The Middleweight division has a ton of history behind it. Today we look at the top 10 Middleweights of all time. The criteria are the strength of the opposition, and the strength of opponents lost to. We do not ranked on basis of who would beat who except in rare circumstances where the differences in a resume are small.
He presided over the weakest Middleweight division in history, but you can’t deny the skill he fought with. He would give anybody on this list issues for a while at least. He got better as he got older, and his best wins, in a lot of cases, were above the middleweight division.
With solid wins over Fred Apostoli, Ceferino Garcia, Gus Lesnevich, Vince Dundee and Babe Risko in 2018, your record now stands at 124-6-8.
Tony Zale, affectionately known as “Man of Steel,” is best remembered for his longstanding rivalry with Rocky Graziano.
Zale was twice Middleweight Champion of the World and held that title for much of the 1940s. Ultimately, he lost it to Marcel Cerdan in 1948; with a career record of 67(45)-18-2.
Many boxing experts consider Marcel Cerdan to be the greatest boxer ever to come out of France. As a dominant European champion at both welterweight and middleweight, his success served as an important stepping stone towards competing for the World title.
In September 1948, Cerdan defeated Tony Zale in 12 rounds to claim the world middleweight championship. Unfortunately, he lost to Jake Lamotta when his shoulder separated during the opening round and prevented him from continuing past the 10th – tragically dying tragically in a plane crash before they could rematch for the title.
LaMotta proved his abilities in the ring by beating Marcel Cerdan and Lamont Dauthuille, and of course, he was the first man to beat Sugar Ray Robinson. LaMotta fought Robinson six times, winning one but his reputation as an iron chin fighter was cemented as Robinson could never get LaMotta on the floor in the six encounters.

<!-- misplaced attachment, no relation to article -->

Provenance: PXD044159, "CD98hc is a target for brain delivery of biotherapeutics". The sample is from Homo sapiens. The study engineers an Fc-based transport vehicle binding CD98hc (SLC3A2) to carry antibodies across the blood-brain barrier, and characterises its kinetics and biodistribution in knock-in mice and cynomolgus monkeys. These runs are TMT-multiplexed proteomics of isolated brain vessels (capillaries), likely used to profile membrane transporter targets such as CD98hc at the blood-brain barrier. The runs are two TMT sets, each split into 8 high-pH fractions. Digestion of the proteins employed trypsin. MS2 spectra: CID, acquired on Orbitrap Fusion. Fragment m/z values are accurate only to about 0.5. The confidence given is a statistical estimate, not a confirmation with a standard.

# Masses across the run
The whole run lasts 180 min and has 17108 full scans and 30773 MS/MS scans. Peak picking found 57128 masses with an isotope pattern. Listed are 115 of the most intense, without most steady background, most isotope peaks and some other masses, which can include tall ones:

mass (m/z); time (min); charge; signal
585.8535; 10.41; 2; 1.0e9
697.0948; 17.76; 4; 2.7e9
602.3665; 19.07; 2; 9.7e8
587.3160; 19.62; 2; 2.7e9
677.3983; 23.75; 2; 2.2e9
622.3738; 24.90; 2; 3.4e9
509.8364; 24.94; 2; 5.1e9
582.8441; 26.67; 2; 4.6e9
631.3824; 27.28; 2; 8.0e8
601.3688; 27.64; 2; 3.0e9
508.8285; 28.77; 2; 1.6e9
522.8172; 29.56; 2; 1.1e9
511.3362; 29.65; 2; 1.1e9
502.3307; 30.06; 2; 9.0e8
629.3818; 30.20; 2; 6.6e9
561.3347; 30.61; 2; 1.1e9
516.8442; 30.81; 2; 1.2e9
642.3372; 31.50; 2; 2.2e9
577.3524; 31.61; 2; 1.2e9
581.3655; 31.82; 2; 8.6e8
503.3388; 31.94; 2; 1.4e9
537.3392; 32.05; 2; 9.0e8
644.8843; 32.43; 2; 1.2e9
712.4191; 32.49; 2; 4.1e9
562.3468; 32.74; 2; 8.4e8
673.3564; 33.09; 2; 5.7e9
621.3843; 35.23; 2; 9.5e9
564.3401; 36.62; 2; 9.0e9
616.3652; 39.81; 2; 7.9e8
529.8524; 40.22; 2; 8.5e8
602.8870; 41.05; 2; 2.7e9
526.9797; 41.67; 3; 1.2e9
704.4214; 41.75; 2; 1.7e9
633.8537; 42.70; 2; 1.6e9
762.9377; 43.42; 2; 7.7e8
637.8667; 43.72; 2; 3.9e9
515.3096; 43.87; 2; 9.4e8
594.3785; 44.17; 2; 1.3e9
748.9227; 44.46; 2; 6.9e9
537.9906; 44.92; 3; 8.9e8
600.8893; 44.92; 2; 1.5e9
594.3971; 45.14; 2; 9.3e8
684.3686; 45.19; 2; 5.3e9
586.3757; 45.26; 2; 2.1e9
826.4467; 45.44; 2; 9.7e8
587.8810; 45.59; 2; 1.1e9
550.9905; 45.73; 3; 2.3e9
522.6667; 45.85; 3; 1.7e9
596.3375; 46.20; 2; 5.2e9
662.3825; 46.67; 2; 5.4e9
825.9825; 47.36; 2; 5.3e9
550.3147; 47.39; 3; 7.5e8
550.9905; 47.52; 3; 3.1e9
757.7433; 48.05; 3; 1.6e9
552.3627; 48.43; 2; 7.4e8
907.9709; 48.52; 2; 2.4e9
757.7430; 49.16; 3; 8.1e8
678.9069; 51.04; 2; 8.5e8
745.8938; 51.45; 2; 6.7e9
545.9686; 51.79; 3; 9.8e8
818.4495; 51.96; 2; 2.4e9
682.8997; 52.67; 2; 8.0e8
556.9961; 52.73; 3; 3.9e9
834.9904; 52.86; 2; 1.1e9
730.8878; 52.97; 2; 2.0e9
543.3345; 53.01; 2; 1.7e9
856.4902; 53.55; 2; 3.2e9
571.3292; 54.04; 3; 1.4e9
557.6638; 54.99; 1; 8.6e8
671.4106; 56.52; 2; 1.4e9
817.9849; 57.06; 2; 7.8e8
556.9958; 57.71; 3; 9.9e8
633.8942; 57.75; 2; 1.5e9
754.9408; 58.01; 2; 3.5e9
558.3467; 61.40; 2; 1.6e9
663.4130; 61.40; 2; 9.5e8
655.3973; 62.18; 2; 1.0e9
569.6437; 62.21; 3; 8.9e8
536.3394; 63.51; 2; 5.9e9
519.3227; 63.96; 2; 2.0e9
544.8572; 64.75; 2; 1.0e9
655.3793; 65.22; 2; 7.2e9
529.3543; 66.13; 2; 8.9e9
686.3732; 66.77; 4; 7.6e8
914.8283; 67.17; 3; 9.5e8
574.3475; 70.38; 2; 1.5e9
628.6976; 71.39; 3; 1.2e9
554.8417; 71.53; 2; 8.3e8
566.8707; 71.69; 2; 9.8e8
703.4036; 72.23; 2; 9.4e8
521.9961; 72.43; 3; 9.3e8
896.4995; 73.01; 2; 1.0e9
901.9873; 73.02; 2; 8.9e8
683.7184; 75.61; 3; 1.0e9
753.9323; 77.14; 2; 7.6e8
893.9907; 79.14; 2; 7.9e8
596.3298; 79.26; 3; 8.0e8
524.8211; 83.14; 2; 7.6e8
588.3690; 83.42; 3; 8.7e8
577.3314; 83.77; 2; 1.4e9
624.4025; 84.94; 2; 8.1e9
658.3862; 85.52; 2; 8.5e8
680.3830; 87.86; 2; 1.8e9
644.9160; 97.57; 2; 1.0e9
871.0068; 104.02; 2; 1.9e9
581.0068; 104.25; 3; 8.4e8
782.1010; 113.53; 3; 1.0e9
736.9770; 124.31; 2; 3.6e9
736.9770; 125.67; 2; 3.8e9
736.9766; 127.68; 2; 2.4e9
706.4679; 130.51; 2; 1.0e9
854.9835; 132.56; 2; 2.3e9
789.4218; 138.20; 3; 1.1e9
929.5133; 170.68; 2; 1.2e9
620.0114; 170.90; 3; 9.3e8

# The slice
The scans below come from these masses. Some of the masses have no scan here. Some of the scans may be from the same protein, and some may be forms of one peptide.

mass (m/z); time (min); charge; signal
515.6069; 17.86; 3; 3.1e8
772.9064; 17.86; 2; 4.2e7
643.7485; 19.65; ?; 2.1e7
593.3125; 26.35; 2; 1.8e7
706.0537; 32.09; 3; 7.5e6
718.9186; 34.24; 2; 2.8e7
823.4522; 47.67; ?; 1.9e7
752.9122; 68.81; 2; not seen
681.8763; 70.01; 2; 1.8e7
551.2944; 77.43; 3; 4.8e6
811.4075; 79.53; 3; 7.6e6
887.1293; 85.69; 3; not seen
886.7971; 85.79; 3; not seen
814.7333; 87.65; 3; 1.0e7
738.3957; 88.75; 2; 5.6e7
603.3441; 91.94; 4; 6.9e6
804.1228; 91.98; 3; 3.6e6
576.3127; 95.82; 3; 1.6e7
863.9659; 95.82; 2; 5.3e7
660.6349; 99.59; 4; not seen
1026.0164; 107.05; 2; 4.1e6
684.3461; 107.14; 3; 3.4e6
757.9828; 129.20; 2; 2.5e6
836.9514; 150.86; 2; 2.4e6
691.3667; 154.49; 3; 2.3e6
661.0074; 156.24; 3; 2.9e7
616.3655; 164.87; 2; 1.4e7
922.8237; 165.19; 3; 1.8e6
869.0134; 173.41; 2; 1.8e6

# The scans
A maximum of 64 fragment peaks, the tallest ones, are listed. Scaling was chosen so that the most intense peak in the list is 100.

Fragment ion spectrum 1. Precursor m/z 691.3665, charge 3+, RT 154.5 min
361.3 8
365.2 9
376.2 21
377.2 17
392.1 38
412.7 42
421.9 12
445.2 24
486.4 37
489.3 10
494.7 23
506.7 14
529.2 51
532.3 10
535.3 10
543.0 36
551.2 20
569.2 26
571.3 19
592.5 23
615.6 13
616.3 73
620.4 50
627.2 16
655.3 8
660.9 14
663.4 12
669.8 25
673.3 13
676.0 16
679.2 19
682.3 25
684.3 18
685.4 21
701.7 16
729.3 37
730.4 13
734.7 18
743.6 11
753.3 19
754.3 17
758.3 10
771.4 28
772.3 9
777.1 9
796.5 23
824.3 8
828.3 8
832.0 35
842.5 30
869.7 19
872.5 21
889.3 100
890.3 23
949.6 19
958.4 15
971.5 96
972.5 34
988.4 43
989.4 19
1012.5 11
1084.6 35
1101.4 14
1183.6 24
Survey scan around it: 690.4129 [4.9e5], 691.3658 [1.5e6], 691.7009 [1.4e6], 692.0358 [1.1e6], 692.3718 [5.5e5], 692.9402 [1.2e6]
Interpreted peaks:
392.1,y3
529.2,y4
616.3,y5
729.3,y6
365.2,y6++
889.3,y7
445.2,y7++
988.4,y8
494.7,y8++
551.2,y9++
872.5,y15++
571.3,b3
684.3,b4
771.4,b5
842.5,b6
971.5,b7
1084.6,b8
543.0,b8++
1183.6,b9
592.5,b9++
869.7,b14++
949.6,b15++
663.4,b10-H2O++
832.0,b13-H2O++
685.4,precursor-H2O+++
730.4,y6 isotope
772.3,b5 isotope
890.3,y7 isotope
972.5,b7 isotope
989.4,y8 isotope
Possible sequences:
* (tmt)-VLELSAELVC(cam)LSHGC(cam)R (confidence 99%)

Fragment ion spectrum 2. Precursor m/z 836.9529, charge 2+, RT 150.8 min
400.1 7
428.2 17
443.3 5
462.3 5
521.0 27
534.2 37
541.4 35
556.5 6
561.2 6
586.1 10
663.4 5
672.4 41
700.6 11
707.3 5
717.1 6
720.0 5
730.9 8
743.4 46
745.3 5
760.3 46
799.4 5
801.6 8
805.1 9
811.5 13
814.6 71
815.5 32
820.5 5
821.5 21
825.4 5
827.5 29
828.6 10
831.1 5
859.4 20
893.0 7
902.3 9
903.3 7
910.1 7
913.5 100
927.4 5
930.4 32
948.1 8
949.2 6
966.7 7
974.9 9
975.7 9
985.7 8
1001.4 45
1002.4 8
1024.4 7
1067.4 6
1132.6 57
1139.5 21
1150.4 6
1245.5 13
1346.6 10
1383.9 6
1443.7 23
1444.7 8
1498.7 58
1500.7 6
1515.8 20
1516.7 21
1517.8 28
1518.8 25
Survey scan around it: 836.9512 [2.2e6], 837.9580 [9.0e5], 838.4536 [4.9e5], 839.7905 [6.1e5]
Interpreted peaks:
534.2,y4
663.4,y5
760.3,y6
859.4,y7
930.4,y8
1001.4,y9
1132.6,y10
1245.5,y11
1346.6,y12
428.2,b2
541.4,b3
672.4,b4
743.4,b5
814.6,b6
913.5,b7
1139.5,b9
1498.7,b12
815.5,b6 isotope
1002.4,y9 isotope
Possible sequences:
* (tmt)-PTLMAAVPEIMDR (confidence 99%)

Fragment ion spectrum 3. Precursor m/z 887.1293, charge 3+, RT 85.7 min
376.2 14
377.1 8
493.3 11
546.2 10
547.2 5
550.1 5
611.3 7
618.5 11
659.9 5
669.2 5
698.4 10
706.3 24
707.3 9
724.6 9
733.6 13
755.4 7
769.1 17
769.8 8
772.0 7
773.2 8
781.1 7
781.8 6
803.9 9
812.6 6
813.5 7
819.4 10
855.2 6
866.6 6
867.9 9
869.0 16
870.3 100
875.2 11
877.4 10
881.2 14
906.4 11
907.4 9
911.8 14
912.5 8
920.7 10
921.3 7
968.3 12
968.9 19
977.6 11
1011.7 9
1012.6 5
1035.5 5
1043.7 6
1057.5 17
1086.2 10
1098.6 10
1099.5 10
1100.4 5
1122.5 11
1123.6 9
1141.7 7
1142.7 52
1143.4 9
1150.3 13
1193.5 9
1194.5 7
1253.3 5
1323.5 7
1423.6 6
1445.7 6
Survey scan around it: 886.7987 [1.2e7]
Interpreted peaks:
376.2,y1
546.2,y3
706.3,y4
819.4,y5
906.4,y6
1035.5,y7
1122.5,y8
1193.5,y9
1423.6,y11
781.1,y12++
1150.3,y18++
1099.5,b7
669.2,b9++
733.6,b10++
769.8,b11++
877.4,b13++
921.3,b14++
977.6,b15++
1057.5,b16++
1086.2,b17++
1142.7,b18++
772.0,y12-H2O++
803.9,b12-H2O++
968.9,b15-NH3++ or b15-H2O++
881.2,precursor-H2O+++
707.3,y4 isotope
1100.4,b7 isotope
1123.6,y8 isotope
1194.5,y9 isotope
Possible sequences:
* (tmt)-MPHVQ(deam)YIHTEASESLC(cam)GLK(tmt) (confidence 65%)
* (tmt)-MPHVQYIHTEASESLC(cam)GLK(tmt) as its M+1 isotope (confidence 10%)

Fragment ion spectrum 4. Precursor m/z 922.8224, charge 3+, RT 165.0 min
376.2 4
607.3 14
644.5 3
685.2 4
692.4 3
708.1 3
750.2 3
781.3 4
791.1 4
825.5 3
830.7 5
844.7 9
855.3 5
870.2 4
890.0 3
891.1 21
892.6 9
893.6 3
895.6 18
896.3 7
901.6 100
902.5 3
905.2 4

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After reigning at Welterweight, he moved up to middleweight, defeating Emile Griffith for the world title. Rematching Griffith he lost it again but eventually came out on top in their third fight. Losing out on that title to Carlos Monzon in what at the time was seen as an upset but is now seen as Monzon’s rise as a dominant figure.
He made 20 defenses of his middleweight title before falling narrowly and controversially to Canelo in their first fight. The first 17 defenses were knockout victories.
Golovkin enjoyed an illustrious career that saw him go nearly a decade without going the distance. This 24-fight KO run culminated with a points win against Daniel Jacobs at Madison Square Garden. The division was weak when GGG reigned but he left no doubt in almost all of his fights.
Flowers won the title from the great Harry Greb and beat him 2 out of 3! It was an older Greb, but those are legendary wins. Flowers also dropped a controversial decision to Mickey Walker and beat many middleweight contenders.
Ketchel may be best known for knocking down Jack Johnson in a battle for the heavyweight title but his prime was at middleweight. In 1908 he easily dispatched Mike “Twin” Sullivan to receive general recognition as the World Championship, a title that did not officially exist. Ketchel fought a murderous four-fight series with Billy Papke and also beat the great light-heavyweight Philadelphia Jack O’Brien. Ketchel died at an early age or he may have been much higher than this.